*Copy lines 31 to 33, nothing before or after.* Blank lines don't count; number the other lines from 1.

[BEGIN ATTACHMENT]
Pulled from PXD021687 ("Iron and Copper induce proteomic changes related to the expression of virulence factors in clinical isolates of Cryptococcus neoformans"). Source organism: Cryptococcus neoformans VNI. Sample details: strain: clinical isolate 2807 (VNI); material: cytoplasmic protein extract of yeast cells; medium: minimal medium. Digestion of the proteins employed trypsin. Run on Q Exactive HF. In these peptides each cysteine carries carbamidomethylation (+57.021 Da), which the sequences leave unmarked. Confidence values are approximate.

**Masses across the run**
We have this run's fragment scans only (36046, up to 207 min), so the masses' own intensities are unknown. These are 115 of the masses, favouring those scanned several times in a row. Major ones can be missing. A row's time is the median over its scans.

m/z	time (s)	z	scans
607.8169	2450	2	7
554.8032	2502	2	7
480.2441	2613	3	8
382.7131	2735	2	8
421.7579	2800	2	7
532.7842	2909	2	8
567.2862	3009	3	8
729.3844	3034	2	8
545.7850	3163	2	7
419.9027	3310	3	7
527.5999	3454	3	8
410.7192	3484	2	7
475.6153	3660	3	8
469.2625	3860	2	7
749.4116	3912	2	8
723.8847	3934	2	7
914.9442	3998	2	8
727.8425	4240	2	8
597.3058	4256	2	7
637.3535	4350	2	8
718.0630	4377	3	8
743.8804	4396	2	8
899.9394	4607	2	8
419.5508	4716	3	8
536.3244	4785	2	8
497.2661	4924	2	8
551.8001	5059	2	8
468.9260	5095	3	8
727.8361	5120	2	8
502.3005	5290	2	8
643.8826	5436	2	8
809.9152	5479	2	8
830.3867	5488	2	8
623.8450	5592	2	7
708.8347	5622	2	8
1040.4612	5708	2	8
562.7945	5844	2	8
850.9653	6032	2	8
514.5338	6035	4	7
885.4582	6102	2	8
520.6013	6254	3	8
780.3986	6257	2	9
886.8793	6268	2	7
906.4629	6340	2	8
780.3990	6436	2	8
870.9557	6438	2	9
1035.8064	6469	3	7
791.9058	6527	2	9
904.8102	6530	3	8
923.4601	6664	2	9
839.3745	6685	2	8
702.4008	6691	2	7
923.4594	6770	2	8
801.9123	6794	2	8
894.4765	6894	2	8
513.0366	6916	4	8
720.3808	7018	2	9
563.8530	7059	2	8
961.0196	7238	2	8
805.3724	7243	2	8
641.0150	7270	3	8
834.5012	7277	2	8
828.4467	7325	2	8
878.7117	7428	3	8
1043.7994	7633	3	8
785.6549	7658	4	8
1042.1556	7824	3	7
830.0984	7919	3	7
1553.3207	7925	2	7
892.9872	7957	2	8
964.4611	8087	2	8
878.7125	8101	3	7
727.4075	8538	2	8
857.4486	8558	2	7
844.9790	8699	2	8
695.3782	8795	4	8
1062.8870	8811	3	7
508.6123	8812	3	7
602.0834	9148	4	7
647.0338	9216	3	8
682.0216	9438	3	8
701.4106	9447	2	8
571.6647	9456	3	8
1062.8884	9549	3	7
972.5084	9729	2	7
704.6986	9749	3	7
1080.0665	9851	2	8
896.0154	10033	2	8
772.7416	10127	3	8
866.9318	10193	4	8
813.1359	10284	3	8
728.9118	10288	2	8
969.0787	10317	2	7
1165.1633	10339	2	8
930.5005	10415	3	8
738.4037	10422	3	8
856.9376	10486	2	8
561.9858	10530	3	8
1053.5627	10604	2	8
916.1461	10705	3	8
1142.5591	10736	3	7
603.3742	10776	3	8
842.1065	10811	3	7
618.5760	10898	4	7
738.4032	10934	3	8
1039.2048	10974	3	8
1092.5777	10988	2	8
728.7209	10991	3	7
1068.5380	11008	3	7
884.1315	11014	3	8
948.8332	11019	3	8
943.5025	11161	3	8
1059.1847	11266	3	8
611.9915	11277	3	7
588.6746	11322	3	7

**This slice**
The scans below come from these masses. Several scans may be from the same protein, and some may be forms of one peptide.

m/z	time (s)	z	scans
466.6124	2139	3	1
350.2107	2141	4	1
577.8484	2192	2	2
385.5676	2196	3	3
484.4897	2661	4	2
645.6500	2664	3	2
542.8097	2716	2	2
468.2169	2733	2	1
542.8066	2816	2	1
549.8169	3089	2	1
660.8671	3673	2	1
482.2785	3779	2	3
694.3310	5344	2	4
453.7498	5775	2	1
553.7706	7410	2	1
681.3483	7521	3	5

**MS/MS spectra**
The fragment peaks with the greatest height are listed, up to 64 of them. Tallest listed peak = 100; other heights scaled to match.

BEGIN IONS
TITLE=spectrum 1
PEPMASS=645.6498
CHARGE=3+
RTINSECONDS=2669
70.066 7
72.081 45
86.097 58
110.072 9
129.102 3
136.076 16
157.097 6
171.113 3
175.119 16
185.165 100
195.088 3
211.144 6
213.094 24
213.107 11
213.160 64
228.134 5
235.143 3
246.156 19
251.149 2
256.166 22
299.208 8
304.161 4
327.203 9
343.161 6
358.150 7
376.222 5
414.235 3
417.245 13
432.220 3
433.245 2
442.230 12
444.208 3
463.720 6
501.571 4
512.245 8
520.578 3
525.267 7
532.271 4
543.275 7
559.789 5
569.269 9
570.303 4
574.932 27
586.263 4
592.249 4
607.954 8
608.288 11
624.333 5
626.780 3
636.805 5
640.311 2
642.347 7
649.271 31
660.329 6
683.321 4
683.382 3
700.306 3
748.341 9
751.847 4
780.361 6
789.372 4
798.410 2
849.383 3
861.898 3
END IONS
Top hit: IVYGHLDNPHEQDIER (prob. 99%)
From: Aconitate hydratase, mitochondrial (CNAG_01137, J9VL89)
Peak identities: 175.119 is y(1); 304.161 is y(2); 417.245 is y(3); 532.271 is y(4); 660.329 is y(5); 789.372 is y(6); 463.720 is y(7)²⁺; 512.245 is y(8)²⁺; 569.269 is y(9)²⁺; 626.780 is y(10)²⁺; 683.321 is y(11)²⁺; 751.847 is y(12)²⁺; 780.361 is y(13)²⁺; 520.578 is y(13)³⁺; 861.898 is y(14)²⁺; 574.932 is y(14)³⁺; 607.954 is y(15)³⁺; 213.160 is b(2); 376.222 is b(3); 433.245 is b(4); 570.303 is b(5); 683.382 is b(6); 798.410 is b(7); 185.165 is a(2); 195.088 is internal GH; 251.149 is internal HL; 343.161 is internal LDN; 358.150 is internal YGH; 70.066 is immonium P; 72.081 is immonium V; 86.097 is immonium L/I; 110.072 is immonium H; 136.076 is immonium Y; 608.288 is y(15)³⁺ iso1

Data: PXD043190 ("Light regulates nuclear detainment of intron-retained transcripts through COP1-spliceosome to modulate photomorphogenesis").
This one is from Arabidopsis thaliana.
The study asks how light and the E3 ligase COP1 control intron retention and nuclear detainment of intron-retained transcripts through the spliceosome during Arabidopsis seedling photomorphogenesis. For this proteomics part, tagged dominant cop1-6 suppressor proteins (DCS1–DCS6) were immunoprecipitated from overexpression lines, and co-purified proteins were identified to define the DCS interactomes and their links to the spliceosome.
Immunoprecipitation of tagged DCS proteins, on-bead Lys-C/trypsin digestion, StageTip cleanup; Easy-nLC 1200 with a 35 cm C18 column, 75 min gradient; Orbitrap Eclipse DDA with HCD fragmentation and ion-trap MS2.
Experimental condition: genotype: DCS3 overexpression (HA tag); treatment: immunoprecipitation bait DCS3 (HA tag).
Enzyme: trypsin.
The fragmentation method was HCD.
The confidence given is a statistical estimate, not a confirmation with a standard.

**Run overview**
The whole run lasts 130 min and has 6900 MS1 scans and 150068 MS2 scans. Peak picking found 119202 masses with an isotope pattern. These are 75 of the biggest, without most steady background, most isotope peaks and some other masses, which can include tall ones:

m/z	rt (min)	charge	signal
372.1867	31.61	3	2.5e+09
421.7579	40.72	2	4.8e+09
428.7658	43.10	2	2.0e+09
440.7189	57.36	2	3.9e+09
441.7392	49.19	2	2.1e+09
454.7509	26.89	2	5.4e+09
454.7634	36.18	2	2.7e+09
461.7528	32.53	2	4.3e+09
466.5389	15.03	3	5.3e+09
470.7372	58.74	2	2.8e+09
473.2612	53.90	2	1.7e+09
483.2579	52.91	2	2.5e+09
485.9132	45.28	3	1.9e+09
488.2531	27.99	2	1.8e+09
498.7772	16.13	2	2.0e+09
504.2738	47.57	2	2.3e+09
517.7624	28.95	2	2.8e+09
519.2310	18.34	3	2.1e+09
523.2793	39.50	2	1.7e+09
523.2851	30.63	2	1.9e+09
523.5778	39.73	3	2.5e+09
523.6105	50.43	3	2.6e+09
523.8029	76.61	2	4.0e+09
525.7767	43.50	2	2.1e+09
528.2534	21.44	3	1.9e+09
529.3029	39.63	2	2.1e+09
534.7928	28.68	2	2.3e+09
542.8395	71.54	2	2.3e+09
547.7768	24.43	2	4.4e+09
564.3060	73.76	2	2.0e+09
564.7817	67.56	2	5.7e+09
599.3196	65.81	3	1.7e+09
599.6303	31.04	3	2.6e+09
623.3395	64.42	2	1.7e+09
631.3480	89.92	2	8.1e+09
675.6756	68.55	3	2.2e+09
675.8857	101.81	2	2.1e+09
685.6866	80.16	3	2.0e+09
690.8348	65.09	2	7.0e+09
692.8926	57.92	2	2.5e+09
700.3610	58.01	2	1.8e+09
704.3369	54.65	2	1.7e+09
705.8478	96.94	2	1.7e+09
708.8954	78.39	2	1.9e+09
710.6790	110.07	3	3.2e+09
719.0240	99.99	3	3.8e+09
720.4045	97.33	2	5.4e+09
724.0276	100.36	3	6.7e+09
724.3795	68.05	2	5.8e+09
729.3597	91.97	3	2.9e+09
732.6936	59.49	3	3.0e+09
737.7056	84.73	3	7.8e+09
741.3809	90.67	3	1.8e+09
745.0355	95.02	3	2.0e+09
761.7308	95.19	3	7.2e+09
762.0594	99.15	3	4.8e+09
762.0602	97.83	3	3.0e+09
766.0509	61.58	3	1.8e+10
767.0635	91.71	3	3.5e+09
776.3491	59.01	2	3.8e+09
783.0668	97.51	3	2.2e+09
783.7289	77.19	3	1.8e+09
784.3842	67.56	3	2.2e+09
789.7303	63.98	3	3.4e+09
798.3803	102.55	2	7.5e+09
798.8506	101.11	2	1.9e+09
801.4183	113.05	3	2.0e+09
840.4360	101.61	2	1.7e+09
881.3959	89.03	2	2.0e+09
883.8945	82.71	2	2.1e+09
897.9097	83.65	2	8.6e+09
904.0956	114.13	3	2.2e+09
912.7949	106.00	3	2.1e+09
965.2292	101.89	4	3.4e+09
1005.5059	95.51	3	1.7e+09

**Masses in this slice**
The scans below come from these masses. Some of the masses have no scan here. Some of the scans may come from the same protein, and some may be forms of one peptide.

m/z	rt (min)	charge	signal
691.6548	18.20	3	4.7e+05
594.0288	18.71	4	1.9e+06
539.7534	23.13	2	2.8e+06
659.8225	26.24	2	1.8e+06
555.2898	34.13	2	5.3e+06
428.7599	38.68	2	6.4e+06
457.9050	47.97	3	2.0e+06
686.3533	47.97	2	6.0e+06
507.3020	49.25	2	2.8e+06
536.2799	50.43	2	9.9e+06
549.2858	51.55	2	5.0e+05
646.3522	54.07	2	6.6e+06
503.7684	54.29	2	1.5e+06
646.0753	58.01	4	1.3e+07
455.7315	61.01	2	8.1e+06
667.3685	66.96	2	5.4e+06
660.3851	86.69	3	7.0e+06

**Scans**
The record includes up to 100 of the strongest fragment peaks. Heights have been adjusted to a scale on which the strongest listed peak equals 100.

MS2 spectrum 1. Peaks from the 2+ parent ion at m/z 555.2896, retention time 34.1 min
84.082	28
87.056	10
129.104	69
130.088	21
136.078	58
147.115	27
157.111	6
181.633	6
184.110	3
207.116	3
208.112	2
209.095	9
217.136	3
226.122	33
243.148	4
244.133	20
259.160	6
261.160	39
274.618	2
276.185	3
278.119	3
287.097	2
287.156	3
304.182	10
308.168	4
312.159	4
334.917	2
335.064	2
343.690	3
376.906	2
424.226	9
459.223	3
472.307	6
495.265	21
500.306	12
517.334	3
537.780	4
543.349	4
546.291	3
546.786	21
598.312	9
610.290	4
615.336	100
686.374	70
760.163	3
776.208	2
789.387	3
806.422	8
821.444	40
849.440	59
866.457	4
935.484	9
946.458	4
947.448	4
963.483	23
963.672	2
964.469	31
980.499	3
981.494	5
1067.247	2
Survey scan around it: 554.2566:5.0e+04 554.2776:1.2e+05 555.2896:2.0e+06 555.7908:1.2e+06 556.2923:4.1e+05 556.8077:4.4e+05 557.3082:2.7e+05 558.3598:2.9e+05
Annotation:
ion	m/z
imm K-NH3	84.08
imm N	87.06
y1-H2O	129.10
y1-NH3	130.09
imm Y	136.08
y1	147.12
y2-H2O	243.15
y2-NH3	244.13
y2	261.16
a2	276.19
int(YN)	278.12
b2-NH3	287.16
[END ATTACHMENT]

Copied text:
551.8001	5059	2	8
468.9260	5095	3	8
727.8361	5120	2	8